Relevance in an age of transience

Any excuse for a pic of Ely Cathdral. This was a day or two before the first lockdown when it shut its doors for the first time in approximately forever.

What do you when when you were the young whippersnapper but are being replaced by still younger whippersnappers? I found this brilliant piece from Wired magazine by Megan O’Gyblin (March 2021) in my notebook. It made me want to read a lot more of her stuff. She was answering the question from a 30-year-old that began, ‘I’m only 30 but already I feel myself disengaging from youth trends.’ (This is an excerpt.)

The sense that our lives are part of an ongoing narrative that began before we were born and will continue after we die.’ I have barely dipped my toes in this, even after the all decades my heart has been beating.

I don’t mean to depress you, only to slightly reframe the question. If perpetual relevance is a chimeric virtue, as futile as the quest for eternal life, the question then becomes: What will make your life more enriching and meaningful? On one hand, it might seem that acquiring more knowledge—staying up to date on music, slang, whatever—will lead to more meaning, at least in its most literal sense. To grow old, after all, is to watch the world become ever more crowded with empty signifiers. It is to become like one of those natural language processing models that understands syntax but not semantics, that can use words convincingly in a sentence while remaining ignorant of the real-world concepts they represent. It feels, in other words, as though you’re becoming less human.

But knowledge is not the only source of meaning. In fact, at a moment when information is ubiquitous, cheap, and appended with expiration dates, what most of us long for, whether we realize it or not, is continuity—the sense that our lives are part of an ongoing narrative that began before we were born and will continue after we die. For centuries, the fear of growing old was assuaged by the knowledge that the wisdom, skills, and experience one acquired would be passed down, a phenomenon the historian Christopher Lasch called “a vicarious immortality in posterity.” When major technological innovations arrived every few hundred years rather than every decade it was reasonable to assume your children and grandchildren would live a life much like your own. This sense of permanence made it possible to construct medieval cathedrals over the course of several centuries, with artisanal techniques bequeathed like family heirlooms.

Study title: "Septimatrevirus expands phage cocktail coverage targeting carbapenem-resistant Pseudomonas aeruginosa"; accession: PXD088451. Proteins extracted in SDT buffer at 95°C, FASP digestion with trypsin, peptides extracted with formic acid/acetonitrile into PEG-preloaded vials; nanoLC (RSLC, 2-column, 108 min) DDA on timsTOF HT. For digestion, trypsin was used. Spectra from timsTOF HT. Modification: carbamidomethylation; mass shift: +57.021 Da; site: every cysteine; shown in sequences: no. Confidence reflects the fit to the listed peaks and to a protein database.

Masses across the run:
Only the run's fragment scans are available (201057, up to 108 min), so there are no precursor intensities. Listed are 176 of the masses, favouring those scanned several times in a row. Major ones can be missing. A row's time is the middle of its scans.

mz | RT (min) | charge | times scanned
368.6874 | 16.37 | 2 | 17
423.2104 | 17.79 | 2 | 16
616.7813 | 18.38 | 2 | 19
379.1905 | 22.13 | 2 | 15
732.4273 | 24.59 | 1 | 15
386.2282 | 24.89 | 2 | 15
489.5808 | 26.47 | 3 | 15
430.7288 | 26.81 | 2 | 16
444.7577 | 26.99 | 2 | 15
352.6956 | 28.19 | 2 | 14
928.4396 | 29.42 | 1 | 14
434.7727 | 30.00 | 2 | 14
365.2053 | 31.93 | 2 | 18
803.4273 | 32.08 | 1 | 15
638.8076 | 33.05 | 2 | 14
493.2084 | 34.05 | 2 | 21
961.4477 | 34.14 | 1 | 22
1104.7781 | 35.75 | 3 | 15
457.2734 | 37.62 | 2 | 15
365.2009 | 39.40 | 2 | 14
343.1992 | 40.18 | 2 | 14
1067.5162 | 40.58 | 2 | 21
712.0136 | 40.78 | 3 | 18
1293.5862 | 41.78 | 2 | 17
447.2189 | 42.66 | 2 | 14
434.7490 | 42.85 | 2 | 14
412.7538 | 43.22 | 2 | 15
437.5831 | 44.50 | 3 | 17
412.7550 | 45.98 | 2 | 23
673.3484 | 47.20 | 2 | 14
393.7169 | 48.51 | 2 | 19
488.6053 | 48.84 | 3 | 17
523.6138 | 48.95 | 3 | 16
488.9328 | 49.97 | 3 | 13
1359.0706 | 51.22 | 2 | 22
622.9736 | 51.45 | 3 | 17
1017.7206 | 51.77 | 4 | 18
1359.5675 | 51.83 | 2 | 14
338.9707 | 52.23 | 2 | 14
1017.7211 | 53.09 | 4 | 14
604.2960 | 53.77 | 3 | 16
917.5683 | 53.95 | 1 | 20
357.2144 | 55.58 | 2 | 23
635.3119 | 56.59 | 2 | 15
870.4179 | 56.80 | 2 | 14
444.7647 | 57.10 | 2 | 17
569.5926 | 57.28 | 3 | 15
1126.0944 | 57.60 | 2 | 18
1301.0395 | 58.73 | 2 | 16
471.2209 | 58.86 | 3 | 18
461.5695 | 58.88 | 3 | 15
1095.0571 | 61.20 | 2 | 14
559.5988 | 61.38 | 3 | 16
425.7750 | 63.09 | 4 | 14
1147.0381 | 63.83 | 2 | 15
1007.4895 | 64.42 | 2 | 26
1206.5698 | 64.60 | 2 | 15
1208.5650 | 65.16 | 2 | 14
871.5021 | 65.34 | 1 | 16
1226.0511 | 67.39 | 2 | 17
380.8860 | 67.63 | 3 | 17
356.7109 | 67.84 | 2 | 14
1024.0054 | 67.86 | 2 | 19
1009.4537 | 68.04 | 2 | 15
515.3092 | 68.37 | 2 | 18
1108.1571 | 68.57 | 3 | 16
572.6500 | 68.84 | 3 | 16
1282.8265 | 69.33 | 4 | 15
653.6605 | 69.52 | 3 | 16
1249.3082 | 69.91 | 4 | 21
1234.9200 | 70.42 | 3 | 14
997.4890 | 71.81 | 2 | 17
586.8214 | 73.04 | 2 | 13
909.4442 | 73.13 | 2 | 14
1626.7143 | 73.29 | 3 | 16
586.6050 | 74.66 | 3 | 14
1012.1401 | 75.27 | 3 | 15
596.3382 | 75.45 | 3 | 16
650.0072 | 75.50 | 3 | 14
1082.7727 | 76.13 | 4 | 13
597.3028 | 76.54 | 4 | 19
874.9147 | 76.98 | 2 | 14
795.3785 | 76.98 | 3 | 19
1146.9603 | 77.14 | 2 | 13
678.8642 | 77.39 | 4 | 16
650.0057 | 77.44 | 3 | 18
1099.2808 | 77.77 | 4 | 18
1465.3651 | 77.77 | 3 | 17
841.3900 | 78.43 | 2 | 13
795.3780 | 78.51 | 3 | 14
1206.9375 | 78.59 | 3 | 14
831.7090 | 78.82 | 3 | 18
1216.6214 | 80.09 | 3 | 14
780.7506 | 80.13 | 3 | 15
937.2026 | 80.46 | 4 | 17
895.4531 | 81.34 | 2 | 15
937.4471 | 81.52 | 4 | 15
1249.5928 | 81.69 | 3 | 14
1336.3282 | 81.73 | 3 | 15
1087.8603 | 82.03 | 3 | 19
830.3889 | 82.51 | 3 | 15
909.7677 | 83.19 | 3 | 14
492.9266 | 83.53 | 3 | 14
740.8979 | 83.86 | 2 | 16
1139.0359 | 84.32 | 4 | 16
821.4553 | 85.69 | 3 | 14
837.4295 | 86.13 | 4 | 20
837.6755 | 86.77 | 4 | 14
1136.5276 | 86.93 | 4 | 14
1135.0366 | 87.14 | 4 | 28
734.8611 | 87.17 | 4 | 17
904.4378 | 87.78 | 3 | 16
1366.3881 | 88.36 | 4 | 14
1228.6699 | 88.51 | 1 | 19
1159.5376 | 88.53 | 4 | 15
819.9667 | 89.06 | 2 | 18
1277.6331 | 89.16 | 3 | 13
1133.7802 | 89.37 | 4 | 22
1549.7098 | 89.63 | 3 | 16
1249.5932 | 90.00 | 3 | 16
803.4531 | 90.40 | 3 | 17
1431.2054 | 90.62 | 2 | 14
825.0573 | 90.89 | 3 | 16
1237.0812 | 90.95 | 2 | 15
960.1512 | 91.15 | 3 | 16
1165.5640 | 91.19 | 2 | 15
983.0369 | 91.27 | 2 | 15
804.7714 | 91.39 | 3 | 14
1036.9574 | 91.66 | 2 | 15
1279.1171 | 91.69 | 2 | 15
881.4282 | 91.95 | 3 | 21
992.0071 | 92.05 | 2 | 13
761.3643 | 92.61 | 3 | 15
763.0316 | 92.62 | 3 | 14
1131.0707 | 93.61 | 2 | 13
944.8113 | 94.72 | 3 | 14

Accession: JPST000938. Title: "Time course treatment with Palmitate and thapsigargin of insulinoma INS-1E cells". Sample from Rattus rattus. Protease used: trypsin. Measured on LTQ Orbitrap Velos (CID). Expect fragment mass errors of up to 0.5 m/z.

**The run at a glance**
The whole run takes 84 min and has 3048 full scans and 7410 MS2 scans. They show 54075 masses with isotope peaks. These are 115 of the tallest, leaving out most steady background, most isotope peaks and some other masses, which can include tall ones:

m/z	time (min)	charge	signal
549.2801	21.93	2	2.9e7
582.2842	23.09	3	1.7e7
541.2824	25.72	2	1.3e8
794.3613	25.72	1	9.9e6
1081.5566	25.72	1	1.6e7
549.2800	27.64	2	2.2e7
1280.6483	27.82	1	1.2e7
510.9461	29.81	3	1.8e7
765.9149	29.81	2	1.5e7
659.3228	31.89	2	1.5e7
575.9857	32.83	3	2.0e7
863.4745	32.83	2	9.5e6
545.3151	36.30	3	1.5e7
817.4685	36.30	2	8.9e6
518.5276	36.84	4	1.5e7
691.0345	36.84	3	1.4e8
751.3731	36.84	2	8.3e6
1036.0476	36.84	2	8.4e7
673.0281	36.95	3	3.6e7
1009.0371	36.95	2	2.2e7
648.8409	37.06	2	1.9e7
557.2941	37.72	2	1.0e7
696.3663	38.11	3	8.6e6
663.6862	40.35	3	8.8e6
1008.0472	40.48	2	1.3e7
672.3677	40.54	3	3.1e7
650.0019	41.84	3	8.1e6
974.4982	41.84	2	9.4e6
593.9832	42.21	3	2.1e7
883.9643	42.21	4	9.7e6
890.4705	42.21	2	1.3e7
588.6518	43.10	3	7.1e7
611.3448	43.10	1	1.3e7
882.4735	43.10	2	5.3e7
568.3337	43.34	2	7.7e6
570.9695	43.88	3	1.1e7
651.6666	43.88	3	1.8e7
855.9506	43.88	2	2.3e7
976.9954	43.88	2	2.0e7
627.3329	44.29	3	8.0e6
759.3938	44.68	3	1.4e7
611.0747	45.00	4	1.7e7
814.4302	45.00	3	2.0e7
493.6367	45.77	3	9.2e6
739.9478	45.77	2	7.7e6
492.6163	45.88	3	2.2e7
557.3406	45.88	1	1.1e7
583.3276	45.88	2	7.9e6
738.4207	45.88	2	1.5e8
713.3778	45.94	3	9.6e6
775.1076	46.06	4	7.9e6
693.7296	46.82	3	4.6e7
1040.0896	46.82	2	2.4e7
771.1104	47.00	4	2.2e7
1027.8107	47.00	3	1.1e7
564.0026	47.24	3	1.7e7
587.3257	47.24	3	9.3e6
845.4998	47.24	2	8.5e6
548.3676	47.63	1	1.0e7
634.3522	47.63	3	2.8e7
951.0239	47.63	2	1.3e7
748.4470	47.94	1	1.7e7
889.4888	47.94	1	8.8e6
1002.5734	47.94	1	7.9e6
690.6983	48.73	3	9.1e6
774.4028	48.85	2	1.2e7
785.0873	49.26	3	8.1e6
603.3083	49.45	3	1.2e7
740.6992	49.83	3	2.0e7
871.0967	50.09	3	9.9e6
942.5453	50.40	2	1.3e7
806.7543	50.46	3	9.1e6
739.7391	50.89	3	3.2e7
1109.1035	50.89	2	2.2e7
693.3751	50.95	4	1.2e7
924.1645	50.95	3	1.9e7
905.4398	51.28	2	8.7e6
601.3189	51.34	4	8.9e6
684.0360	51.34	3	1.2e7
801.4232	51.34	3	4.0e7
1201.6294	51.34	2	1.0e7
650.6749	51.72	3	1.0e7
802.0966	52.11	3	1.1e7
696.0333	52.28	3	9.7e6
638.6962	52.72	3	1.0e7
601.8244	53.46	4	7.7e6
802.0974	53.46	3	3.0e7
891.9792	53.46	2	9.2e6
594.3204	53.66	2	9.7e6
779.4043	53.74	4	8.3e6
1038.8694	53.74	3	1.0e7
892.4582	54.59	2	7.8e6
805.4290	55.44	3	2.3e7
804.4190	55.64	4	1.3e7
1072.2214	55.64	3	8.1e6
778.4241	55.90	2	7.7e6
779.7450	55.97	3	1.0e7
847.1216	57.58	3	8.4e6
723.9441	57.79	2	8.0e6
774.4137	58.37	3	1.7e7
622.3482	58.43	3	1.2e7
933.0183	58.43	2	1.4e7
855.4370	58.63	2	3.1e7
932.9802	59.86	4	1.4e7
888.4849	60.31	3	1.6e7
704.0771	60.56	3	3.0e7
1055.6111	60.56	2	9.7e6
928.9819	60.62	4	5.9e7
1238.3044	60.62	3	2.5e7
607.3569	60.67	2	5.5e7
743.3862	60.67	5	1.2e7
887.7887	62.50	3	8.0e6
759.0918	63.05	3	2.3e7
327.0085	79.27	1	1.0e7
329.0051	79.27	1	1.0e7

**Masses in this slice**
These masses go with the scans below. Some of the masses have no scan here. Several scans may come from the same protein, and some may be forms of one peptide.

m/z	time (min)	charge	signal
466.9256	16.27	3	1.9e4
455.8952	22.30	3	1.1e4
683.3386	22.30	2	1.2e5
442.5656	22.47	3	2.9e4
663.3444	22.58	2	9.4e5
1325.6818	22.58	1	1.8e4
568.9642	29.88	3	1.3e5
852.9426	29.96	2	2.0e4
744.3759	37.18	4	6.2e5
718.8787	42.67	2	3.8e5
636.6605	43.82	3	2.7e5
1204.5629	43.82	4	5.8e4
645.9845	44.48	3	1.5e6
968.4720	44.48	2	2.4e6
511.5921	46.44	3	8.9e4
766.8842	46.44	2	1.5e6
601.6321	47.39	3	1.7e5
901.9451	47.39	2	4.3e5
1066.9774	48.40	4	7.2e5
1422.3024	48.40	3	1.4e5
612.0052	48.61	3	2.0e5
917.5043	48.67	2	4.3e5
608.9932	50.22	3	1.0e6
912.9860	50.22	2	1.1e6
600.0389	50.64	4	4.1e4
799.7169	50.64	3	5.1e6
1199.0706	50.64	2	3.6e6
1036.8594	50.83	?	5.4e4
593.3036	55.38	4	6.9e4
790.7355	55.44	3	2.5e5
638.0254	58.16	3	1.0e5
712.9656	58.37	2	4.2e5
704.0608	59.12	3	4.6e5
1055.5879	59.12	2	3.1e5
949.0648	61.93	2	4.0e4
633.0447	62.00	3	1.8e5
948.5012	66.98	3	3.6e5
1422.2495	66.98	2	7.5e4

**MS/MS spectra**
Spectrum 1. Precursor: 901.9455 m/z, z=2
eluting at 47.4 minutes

This relationship to the future has become all but impossible in our accelerated digital age. What of our lives today will remain in 10 years, or 20, or into the next century? When the only guarantee is that the future will be radically unlike the past, it’s difficult to believe that the generations have anything to offer one another. How do you prepare someone for a future whose only certainty is that it will be unprecedented? What can you hope to learn from someone whose experience is already obsolete? To grow old in the 21st century is to become superfluous, which might explain why the notion of aging gracefully has become an alien concept. (As one Gen Z-er complained of millennials in Vice: “It all feels like they’re trying to prolong their youth.”) Meanwhile, the young become, for the old, not beneficiaries of wisdom and knowledge but aides in navigating the bewildering world of perpetual disruption—in other words, tech support.

Someone of your age, of course, has a foot in both worlds: still young enough to count yourself as part of the rising culture, yet mature enough to perceive that you are not exempt from the pull of gradual irrelevance. One difficulty of this phase of life is feeling like you don’t have a clear role; another is the constant anxiety over when you will finally tip into fustiness yourself. But to take a brighter outlook, you also inhabit a unique vantage with a clear-eyed view of both the past and the future, and if there’s one thing we could all benefit from right now, it’s a sense of perspective. Rather than merely serving as IT for your older friends and relatives, you might ask them about their lives, if only to remind them—and yourself—that there remain aspects of human nature that are not subject to the tireless engine of planned obsolescence.

As for those younger than you, I suspect your life would seem more meaningful if you focused less on keeping up with transient fads and considered instead whether you have acquired any lasting knowledge that might be useful to the next generation

The network made me do it: belonging as the cause of believing
Ukraine, Russia and Orthodox Christianity

One thought on “Relevance in an age of transience”

  1. Interesting thoughts. But is this the height of ‘meaningfulness’ in an atheistic worldview – to bequeath wisdom onto future generations? Is that it?! Alain de Botton explores other possible meanings to life in ‘Status Anxiety’, including religion. But to me none of these things come close to the joy, the challenge, the adventure, the hope that’s involved in following Jesus and realising I am a child of God.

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